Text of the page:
Saturday, 5 February 2011

Ardvino is born!

I attended linux.conf.au last week, and it was awesome. One of the talks that got me really inspired was Sarah Sharp's Gardino talk, on implementing an automatic watering system.

It occurred to me at that point, as someone who is intensely interested in a certain plant, Vitis vinefera, which is notoriously poorly understood, that this was extremely relevant to my interests.

As a winemaker, a passing knowledge of viticulture is an important part of my knowledge base. What's also important is that whilst most viticulturists have a good grip on the macro climate of their vineyards, they generally don't have a clue about the microclimate of a given vine. Given the sorts of measurements being used in research vineyards, for instance, it's pretty obvious to me that a lot of environmental characteristics simply aren't measured, with respect to the microclimate of any given vine. There's a good reason for this - rarely are viticulturists handy with soldering irons, and the commercial solutions (even if they're available in Australia, which I'm not at all sure of) are horrifically expensive.

However, the arduino platform is relatively cheap, and I'm pretty familiar with solder. Thus, the Ardvino. I'm not entirely sure as yet which bits and pieces I'll need. At ground level (about 15cm down), moisture, temperature, acidity/pH; at canopy level/s humidity, temperature, light levels (visible and UV),  gas mix (O2/CO2). I'll be checking with people more knowledgeable than I to see if I've left anything out, or if any of those isn't really relevant. Ideally, I'd like it to transmit the data over wireless, or possibly download the data from the device at regular intervals via USB/ethernet. Constant wired connection is out of the question, as quite simply it's a long way (often kilometres) from any door to any given vine, usually. I'll be using my balcony garden as a testbed initially, and if I can get support from my lecturers at USQ, at one of the research vines out in Stanthorpe later on. I don't know if it's possible to make this rugged enough for commercial use, considering it should probably be in the ground for a few years. I'm hoping I should be able to create this thing for about $300, although as yet, I don't know how realistic that is. I need to do a lot more research, and get my paws on some bits. I think I'll be spending a bit of free time at the Brisbane Hackerspace. I'm hoping also to be able to write a paper or three on various observations (and how they interact with yield, sugar/acidity levels in berries at harvest and over time, timing of veriasion, etc). There's just so much that isn't known, especially about Queensland vines.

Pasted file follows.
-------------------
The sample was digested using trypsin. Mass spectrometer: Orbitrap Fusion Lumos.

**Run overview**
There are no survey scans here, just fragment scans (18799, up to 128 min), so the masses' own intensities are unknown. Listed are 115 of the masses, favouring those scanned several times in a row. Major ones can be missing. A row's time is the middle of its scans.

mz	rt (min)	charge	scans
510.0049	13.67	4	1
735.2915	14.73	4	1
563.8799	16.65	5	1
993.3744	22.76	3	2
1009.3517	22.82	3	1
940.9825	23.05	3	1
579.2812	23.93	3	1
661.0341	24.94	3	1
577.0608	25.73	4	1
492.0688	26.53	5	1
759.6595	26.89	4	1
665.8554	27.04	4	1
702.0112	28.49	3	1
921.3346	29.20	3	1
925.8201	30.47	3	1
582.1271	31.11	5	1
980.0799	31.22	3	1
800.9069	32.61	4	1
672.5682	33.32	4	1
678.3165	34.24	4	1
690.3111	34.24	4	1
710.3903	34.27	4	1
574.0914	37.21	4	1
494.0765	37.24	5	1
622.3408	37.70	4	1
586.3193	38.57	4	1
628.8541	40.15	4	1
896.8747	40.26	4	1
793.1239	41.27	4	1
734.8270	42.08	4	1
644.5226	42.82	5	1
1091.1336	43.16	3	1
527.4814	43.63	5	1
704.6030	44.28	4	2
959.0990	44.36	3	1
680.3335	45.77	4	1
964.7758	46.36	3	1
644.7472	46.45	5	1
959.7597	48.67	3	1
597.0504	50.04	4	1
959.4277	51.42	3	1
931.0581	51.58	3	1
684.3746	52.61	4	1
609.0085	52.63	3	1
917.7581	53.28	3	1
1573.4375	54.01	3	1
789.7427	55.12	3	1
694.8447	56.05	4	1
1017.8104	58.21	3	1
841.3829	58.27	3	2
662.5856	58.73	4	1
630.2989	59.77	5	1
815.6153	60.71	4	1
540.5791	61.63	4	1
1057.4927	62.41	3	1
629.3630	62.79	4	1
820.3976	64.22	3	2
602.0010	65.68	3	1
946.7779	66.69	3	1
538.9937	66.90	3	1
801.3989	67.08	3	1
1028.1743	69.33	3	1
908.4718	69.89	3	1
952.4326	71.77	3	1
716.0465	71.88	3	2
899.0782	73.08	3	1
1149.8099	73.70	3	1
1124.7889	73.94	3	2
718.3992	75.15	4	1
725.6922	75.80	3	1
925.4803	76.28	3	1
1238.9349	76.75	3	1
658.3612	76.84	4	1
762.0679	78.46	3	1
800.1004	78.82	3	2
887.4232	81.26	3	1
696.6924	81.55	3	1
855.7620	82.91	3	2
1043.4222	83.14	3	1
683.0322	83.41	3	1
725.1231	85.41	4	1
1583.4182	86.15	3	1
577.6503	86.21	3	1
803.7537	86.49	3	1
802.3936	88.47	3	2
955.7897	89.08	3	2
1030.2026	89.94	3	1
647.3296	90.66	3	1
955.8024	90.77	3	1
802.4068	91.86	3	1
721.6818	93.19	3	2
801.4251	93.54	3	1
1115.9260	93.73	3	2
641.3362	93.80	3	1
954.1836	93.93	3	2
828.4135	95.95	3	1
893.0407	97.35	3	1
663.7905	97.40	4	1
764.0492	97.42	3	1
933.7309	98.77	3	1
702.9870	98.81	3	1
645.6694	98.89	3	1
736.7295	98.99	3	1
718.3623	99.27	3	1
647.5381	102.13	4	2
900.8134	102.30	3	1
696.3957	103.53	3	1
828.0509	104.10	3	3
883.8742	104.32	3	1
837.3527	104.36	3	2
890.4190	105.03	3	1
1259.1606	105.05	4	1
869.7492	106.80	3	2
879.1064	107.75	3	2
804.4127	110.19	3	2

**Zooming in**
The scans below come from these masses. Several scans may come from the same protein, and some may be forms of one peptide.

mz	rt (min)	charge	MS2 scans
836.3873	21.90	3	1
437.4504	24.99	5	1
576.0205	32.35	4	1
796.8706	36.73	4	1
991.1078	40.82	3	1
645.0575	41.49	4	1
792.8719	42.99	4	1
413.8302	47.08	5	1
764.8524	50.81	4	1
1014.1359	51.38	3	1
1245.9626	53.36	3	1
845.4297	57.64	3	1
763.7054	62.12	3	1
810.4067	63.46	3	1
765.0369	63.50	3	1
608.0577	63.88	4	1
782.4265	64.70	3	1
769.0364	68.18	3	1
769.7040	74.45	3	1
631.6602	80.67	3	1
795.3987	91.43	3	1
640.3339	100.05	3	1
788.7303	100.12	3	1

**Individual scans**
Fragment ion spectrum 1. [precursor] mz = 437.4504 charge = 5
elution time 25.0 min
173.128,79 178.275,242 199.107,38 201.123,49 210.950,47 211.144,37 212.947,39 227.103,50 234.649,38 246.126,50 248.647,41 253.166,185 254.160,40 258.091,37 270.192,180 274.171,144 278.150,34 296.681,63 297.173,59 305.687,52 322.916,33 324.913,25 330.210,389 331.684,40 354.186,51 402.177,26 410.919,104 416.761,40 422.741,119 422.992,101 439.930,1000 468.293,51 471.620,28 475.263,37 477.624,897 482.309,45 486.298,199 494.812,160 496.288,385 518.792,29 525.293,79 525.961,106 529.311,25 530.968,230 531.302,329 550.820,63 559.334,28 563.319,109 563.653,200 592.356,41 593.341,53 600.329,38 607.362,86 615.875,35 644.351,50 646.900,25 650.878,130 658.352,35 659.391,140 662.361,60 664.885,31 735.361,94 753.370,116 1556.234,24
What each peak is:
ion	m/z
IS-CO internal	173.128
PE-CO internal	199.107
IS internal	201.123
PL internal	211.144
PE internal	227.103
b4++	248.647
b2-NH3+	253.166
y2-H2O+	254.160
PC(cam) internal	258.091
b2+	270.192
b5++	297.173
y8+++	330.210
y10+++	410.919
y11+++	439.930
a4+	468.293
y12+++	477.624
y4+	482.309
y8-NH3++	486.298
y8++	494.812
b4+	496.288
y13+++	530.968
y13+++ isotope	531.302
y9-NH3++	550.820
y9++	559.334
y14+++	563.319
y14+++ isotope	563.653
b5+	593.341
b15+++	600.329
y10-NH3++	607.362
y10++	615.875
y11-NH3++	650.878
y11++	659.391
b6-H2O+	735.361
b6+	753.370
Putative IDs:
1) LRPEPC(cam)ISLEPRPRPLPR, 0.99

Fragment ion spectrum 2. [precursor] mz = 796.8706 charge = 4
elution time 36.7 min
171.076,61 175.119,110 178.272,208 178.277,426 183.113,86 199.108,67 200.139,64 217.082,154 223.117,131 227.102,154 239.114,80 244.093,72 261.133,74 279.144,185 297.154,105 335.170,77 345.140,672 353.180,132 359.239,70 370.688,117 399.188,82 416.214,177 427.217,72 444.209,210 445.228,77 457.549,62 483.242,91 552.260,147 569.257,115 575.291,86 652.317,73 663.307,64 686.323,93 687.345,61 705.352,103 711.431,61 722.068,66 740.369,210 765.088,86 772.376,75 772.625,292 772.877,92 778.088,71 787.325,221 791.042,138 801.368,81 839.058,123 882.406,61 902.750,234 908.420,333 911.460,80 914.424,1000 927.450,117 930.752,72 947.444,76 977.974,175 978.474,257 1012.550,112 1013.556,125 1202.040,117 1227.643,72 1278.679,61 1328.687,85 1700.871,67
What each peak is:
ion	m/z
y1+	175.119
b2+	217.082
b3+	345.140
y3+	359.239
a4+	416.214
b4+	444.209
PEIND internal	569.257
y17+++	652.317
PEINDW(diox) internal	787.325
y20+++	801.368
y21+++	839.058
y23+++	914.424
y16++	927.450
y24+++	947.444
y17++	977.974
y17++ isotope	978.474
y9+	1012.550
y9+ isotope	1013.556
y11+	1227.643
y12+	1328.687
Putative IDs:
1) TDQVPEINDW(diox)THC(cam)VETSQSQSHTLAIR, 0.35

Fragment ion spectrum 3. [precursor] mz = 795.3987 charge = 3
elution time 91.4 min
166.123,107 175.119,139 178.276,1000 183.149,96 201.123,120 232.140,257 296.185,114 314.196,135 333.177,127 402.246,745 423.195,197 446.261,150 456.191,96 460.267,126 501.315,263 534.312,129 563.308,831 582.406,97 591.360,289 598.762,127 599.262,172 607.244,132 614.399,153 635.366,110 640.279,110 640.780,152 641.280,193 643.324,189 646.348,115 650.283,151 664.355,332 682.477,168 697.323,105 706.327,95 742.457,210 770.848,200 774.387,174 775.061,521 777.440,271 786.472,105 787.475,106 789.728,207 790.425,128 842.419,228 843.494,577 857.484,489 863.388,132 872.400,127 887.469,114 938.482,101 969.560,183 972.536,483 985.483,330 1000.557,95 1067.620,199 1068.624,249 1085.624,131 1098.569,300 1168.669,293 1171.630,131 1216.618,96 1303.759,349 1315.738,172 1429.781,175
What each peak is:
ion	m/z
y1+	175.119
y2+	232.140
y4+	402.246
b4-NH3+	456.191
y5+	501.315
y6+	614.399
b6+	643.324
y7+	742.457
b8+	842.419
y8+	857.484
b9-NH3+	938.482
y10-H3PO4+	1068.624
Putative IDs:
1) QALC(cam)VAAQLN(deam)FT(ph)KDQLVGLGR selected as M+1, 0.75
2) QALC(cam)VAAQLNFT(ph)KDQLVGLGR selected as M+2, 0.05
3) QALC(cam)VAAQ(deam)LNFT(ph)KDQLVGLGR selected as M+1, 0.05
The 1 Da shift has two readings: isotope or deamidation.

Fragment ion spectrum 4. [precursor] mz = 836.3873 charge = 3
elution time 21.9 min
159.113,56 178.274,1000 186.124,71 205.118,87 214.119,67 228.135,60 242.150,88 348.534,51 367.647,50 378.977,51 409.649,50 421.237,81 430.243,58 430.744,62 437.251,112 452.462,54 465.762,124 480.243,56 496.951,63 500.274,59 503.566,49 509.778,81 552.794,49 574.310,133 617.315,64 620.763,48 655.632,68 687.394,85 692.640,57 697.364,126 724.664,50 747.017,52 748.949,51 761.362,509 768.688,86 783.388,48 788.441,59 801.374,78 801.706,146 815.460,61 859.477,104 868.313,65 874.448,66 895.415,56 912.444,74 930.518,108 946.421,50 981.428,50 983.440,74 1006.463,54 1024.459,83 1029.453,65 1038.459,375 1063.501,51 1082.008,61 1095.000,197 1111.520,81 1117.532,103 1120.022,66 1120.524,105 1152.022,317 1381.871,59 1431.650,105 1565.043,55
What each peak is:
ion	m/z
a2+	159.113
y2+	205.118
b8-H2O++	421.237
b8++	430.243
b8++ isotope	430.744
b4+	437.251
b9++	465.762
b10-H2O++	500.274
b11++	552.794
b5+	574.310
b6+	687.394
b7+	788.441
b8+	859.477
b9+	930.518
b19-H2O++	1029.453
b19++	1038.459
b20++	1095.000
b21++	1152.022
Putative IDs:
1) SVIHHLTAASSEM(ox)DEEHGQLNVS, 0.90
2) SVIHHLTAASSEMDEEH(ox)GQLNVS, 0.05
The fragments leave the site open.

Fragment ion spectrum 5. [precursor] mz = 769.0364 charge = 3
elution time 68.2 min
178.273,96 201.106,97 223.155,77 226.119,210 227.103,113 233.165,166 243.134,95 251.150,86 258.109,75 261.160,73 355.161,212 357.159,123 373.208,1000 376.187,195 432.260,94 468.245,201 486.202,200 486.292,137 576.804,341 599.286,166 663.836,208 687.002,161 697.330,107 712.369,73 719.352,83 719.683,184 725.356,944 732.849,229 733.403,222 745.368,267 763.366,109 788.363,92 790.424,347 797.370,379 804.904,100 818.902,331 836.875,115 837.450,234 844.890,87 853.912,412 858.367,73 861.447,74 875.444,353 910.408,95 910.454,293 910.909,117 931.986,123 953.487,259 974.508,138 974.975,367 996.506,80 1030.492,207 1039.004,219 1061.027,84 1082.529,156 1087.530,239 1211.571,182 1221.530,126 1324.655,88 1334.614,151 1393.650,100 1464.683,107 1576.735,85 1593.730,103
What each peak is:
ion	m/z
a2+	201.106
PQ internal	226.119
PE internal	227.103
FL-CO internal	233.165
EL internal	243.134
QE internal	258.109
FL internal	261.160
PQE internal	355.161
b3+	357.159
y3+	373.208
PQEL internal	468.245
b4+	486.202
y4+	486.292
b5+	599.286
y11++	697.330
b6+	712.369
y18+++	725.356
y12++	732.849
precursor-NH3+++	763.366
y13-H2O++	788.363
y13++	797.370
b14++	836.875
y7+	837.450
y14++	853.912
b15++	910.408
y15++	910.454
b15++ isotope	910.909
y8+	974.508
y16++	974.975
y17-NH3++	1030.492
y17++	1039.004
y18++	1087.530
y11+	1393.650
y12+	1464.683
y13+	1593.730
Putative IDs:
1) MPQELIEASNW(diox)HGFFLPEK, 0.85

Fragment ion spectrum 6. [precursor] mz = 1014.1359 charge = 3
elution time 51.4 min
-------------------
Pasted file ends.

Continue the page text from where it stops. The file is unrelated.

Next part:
It looks like I'll have a talk to give next year in Ballarat, at any rate.